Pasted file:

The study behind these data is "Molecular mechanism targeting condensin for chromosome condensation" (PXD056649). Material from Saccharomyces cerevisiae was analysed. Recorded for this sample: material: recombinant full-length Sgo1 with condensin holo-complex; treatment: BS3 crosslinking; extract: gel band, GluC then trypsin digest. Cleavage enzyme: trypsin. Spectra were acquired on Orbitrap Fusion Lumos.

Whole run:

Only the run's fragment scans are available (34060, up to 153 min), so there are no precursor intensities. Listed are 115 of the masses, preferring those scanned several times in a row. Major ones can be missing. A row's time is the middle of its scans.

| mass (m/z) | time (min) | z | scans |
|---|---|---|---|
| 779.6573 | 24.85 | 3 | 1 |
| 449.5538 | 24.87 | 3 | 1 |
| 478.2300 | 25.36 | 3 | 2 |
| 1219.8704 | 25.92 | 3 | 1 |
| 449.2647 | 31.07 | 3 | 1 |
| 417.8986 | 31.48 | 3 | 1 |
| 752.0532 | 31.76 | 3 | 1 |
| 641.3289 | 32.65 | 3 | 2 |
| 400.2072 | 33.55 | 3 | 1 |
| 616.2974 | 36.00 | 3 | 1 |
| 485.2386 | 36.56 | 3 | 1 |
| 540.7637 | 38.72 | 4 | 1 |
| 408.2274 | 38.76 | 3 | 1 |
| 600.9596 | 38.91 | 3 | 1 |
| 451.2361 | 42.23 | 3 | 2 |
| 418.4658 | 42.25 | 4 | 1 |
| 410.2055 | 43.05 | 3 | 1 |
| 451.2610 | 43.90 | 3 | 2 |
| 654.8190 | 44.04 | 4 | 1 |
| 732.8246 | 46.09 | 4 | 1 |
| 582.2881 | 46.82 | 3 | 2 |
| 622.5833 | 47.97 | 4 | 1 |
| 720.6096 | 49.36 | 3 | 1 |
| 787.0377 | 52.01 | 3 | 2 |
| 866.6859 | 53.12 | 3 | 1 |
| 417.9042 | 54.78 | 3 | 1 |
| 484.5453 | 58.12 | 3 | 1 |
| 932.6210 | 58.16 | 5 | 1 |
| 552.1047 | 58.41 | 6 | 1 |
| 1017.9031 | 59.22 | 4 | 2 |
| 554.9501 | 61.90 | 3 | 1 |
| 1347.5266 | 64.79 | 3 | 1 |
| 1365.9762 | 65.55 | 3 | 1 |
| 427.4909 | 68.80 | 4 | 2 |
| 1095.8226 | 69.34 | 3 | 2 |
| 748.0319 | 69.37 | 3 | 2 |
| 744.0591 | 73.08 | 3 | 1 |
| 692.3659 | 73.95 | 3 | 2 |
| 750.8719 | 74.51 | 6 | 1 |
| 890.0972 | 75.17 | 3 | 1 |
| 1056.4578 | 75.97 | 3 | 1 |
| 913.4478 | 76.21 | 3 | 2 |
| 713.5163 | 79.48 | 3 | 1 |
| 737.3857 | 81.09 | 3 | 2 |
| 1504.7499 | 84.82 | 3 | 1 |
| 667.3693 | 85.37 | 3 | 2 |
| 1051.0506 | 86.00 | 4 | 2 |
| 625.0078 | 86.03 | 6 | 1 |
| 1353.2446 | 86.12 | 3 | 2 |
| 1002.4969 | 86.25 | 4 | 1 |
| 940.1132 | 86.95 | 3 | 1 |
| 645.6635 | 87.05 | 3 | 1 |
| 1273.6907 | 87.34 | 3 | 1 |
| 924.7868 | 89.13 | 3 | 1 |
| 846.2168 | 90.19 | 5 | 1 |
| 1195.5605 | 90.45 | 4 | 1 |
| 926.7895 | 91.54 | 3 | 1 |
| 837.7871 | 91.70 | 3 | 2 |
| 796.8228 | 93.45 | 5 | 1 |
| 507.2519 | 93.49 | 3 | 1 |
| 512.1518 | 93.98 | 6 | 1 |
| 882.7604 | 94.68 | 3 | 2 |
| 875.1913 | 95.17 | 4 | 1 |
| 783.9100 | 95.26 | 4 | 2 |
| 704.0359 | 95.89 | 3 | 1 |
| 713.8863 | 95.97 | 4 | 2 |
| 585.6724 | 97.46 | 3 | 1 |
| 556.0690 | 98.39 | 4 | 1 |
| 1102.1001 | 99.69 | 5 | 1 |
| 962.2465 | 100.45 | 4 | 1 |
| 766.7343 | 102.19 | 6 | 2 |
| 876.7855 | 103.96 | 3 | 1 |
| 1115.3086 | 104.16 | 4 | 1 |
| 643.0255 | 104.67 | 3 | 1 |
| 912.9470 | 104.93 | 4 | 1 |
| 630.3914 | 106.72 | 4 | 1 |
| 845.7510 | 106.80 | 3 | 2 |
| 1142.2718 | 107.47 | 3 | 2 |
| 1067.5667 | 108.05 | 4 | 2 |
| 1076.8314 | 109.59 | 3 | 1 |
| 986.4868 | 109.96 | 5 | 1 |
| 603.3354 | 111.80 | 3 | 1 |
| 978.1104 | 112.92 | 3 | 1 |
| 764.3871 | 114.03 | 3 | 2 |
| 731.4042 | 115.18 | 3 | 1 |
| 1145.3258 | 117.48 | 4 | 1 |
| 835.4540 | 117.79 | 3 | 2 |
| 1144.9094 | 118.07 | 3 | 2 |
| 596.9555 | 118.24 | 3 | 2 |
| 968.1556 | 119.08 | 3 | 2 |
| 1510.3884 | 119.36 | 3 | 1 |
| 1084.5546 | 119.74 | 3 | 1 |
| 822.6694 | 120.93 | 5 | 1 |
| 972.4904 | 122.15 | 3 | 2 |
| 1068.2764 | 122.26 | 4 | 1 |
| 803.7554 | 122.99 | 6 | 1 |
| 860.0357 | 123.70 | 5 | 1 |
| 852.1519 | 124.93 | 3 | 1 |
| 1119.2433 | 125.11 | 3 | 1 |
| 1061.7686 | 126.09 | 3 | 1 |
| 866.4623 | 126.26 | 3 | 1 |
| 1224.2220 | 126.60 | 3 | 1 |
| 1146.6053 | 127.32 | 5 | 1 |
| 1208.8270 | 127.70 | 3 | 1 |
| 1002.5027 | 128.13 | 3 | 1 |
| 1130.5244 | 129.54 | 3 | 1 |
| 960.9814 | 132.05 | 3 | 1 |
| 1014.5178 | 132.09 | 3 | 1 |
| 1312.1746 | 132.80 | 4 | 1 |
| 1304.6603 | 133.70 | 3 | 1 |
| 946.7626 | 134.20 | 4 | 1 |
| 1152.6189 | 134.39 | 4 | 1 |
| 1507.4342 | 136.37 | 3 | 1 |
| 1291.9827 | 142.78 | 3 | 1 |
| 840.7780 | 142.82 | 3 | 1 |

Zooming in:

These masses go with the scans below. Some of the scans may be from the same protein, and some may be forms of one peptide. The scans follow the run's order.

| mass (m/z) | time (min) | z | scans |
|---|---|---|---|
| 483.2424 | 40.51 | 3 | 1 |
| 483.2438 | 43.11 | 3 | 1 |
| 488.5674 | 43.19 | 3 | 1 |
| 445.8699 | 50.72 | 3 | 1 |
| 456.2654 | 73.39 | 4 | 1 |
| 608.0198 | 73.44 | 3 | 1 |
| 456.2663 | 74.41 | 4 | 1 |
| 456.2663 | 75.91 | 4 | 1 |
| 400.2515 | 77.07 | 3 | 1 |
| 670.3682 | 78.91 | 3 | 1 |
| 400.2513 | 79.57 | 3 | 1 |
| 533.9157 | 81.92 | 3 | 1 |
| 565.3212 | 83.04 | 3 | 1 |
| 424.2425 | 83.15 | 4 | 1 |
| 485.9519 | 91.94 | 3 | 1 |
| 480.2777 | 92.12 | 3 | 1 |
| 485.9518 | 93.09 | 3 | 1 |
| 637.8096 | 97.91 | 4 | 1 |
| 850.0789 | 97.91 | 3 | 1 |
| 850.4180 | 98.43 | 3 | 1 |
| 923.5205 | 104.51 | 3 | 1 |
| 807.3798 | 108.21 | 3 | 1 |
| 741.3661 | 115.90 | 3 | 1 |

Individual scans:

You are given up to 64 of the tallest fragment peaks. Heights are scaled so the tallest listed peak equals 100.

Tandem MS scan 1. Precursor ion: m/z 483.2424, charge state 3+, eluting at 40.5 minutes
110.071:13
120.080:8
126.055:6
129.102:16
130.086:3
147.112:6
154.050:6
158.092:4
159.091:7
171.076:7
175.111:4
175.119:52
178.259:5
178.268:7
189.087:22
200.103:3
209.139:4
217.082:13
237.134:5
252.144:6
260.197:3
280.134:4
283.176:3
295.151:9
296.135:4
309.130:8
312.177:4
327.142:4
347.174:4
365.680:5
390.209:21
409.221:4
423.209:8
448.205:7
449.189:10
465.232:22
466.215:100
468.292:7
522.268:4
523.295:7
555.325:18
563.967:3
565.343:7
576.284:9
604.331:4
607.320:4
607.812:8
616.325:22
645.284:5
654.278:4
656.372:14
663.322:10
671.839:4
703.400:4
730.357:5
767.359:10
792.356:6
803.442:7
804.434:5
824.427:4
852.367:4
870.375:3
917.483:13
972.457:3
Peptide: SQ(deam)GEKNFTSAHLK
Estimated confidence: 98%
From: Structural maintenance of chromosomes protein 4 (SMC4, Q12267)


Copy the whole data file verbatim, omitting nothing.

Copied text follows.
The study behind these data is "Molecular mechanism targeting condensin for chromosome condensation" (PXD056649). Material from Saccharomyces cerevisiae was analysed. Recorded for this sample: material: recombinant full-length Sgo1 with condensin holo-complex; treatment: BS3 crosslinking; extract: gel band, GluC then trypsin digest. Cleavage enzyme: trypsin. Spectra were acquired on Orbitrap Fusion Lumos.

Whole run:

Only the run's fragment scans are available (34060, up to 153 min), so there are no precursor intensities. Listed are 115 of the masses, preferring those scanned several times in a row. Major ones can be missing. A row's time is the middle of its scans.

| mass (m/z) | time (min) | z | scans |
|---|---|---|---|
| 779.6573 | 24.85 | 3 | 1 |
| 449.5538 | 24.87 | 3 | 1 |
| 478.2300 | 25.36 | 3 | 2 |
| 1219.8704 | 25.92 | 3 | 1 |
| 449.2647 | 31.07 | 3 | 1 |
| 417.8986 | 31.48 | 3 | 1 |
| 752.0532 | 31.76 | 3 | 1 |
| 641.3289 | 32.65 | 3 | 2 |
| 400.2072 | 33.55 | 3 | 1 |
| 616.2974 | 36.00 | 3 | 1 |
| 485.2386 | 36.56 | 3 | 1 |
| 540.7637 | 38.72 | 4 | 1 |
| 408.2274 | 38.76 | 3 | 1 |
| 600.9596 | 38.91 | 3 | 1 |
| 451.2361 | 42.23 | 3 | 2 |
| 418.4658 | 42.25 | 4 | 1 |
| 410.2055 | 43.05 | 3 | 1 |
| 451.2610 | 43.90 | 3 | 2 |
| 654.8190 | 44.04 | 4 | 1 |
| 732.8246 | 46.09 | 4 | 1 |
| 582.2881 | 46.82 | 3 | 2 |
| 622.5833 | 47.97 | 4 | 1 |
| 720.6096 | 49.36 | 3 | 1 |
| 787.0377 | 52.01 | 3 | 2 |
| 866.6859 | 53.12 | 3 | 1 |
| 417.9042 | 54.78 | 3 | 1 |
| 484.5453 | 58.12 | 3 | 1 |
| 932.6210 | 58.16 | 5 | 1 |
| 552.1047 | 58.41 | 6 | 1 |
| 1017.9031 | 59.22 | 4 | 2 |
| 554.9501 | 61.90 | 3 | 1 |
| 1347.5266 | 64.79 | 3 | 1 |
| 1365.9762 | 65.55 | 3 | 1 |
| 427.4909 | 68.80 | 4 | 2 |
| 1095.8226 | 69.34 | 3 | 2 |
| 748.0319 | 69.37 | 3 | 2 |
| 744.0591 | 73.08 | 3 | 1 |
| 692.3659 | 73.95 | 3 | 2 |
| 750.8719 | 74.51 | 6 | 1 |
| 890.0972 | 75.17 | 3 | 1 |
| 1056.4578 | 75.97 | 3 | 1 |
| 913.4478 | 76.21 | 3 | 2 |
| 713.5163 | 79.48 | 3 | 1 |
| 737.3857 | 81.09 | 3 | 2 |
| 1504.7499 | 84.82 | 3 | 1 |
| 667.3693 | 85.37 | 3 | 2 |
| 1051.0506 | 86.00 | 4 | 2 |
| 625.0078 | 86.03 | 6 | 1 |
| 1353.2446 | 86.12 | 3 | 2 |
| 1002.4969 | 86.25 | 4 | 1 |
| 940.1132 | 86.95 | 3 | 1 |
| 645.6635 | 87.05 | 3 | 1 |
| 1273.6907 | 87.34 | 3 | 1 |
| 924.7868 | 89.13 | 3 | 1 |
| 846.2168 | 90.19 | 5 | 1 |
| 1195.5605 | 90.45 | 4 | 1 |
| 926.7895 | 91.54 | 3 | 1 |
| 837.7871 | 91.70 | 3 | 2 |
| 796.8228 | 93.45 | 5 | 1 |
| 507.2519 | 93.49 | 3 | 1 |
| 512.1518 | 93.98 | 6 | 1 |
| 882.7604 | 94.68 | 3 | 2 |
| 875.1913 | 95.17 | 4 | 1 |
| 783.9100 | 95.26 | 4 | 2 |
| 704.0359 | 95.89 | 3 | 1 |
| 713.8863 | 95.97 | 4 | 2 |
| 585.6724 | 97.46 | 3 | 1 |
| 556.0690 | 98.39 | 4 | 1 |
| 1102.1001 | 99.69 | 5 | 1 |
| 962.2465 | 100.45 | 4 | 1 |
| 766.7343 | 102.19 | 6 | 2 |
| 876.7855 | 103.96 | 3 | 1 |
| 1115.3086 | 104.16 | 4 | 1 |
| 643.0255 | 104.67 | 3 | 1 |
| 912.9470 | 104.93 | 4 | 1 |
| 630.3914 | 106.72 | 4 | 1 |
| 845.7510 | 106.80 | 3 | 2 |
| 1142.2718 | 107.47 | 3 | 2 |
| 1067.5667 | 108.05 | 4 | 2 |
| 1076.8314 | 109.59 | 3 | 1 |
| 986.4868 | 109.96 | 5 | 1 |
| 603.3354 | 111.80 | 3 | 1 |
| 978.1104 | 112.92 | 3 | 1 |
| 764.3871 | 114.03 | 3 | 2 |
| 731.4042 | 115.18 | 3 | 1 |
| 1145.3258 | 117.48 | 4 | 1 |
| 835.4540 | 117.79 | 3 | 2 |
| 1144.9094 | 118.07 | 3 | 2 |
| 596.9555 | 118.24 | 3 | 2 |
| 968.1556 | 119.08 | 3 | 2 |
| 1510.3884 | 119.36 | 3 | 1 |
| 1084.5546 | 119.74 | 3 | 1 |
| 822.6694 | 120.93 | 5 | 1 |
| 972.4904 | 122.15 | 3 | 2 |
| 1068.2764 | 122.26 | 4 | 1 |
| 803.7554 | 122.99 | 6 | 1 |
| 860.0357 | 123.70 | 5 | 1 |
| 852.1519 | 124.93 | 3 | 1 |
| 1119.2433 | 125.11 | 3 | 1 |
| 1061.7686 | 126.09 | 3 | 1 |
| 866.4623 | 126.26 | 3 | 1 |
| 1224.2220 | 126.60 | 3 | 1 |
| 1146.6053 | 127.32 | 5 | 1 |
| 1208.8270 | 127.70 | 3 | 1 |
| 1002.5027 | 128.13 | 3 | 1 |
| 1130.5244 | 129.54 | 3 | 1 |
| 960.9814 | 132.05 | 3 | 1 |
| 1014.5178 | 132.09 | 3 | 1 |
| 1312.1746 | 132.80 | 4 | 1 |
| 1304.6603 | 133.70 | 3 | 1 |
| 946.7626 | 134.20 | 4 | 1 |
| 1152.6189 | 134.39 | 4 | 1 |
| 1507.4342 | 136.37 | 3 | 1 |
| 1291.9827 | 142.78 | 3 | 1 |
| 840.7780 | 142.82 | 3 | 1 |

Zooming in:

These masses go with the scans below. Some of the scans may be from the same protein, and some may be forms of one peptide. The scans follow the run's order.

| mass (m/z) | time (min) | z | scans |
|---|---|---|---|
| 483.2424 | 40.51 | 3 | 1 |
| 483.2438 | 43.11 | 3 | 1 |
| 488.5674 | 43.19 | 3 | 1 |
| 445.8699 | 50.72 | 3 | 1 |
| 456.2654 | 73.39 | 4 | 1 |
| 608.0198 | 73.44 | 3 | 1 |
| 456.2663 | 74.41 | 4 | 1 |
| 456.2663 | 75.91 | 4 | 1 |
| 400.2515 | 77.07 | 3 | 1 |
| 670.3682 | 78.91 | 3 | 1 |
| 400.2513 | 79.57 | 3 | 1 |
| 533.9157 | 81.92 | 3 | 1 |
| 565.3212 | 83.04 | 3 | 1 |
| 424.2425 | 83.15 | 4 | 1 |
| 485.9519 | 91.94 | 3 | 1 |
| 480.2777 | 92.12 | 3 | 1 |
| 485.9518 | 93.09 | 3 | 1 |
| 637.8096 | 97.91 | 4 | 1 |
| 850.0789 | 97.91 | 3 | 1 |
| 850.4180 | 98.43 | 3 | 1 |
| 923.5205 | 104.51 | 3 | 1 |
| 807.3798 | 108.21 | 3 | 1 |
| 741.3661 | 115.90 | 3 | 1 |

Individual scans:

You are given up to 64 of the tallest fragment peaks. Heights are scaled so the tallest listed peak equals 100.

Tandem MS scan 1. Precursor ion: m/z 483.2424, charge state 3+, eluting at 40.5 minutes
110.071:13
120.080:8
126.055:6
129.102:16
130.086:3
147.112:6
154.050:6
158.092:4
159.091:7
171.076:7
175.111:4
175.119:52
178.259:5
178.268:7
189.087:22
200.103:3
209.139:4
217.082:13
237.134:5
252.144:6
260.197:3
280.134:4
283.176:3
295.151:9
296.135:4
309.130:8
312.177:4
327.142:4
347.174:4
365.680:5
390.209:21
409.221:4
423.209:8
448.205:7
449.189:10
465.232:22
466.215:100
468.292:7
522.268:4
523.295:7
555.325:18
563.967:3
565.343:7
576.284:9
604.331:4
607.320:4
607.812:8
616.325:22
645.284:5
654.278:4
656.372:14
663.322:10
671.839:4
703.400:4
730.357:5
767.359:10
792.356:6
803.442:7
804.434:5
824.427:4
852.367:4
870.375:3
917.483:13
972.457:3
Peptide: SQ(deam)GEKNFTSAHLK
Estimated confidence: 98%
From: Structural maintenance of chromosomes protein 4 (SMC4, Q12267)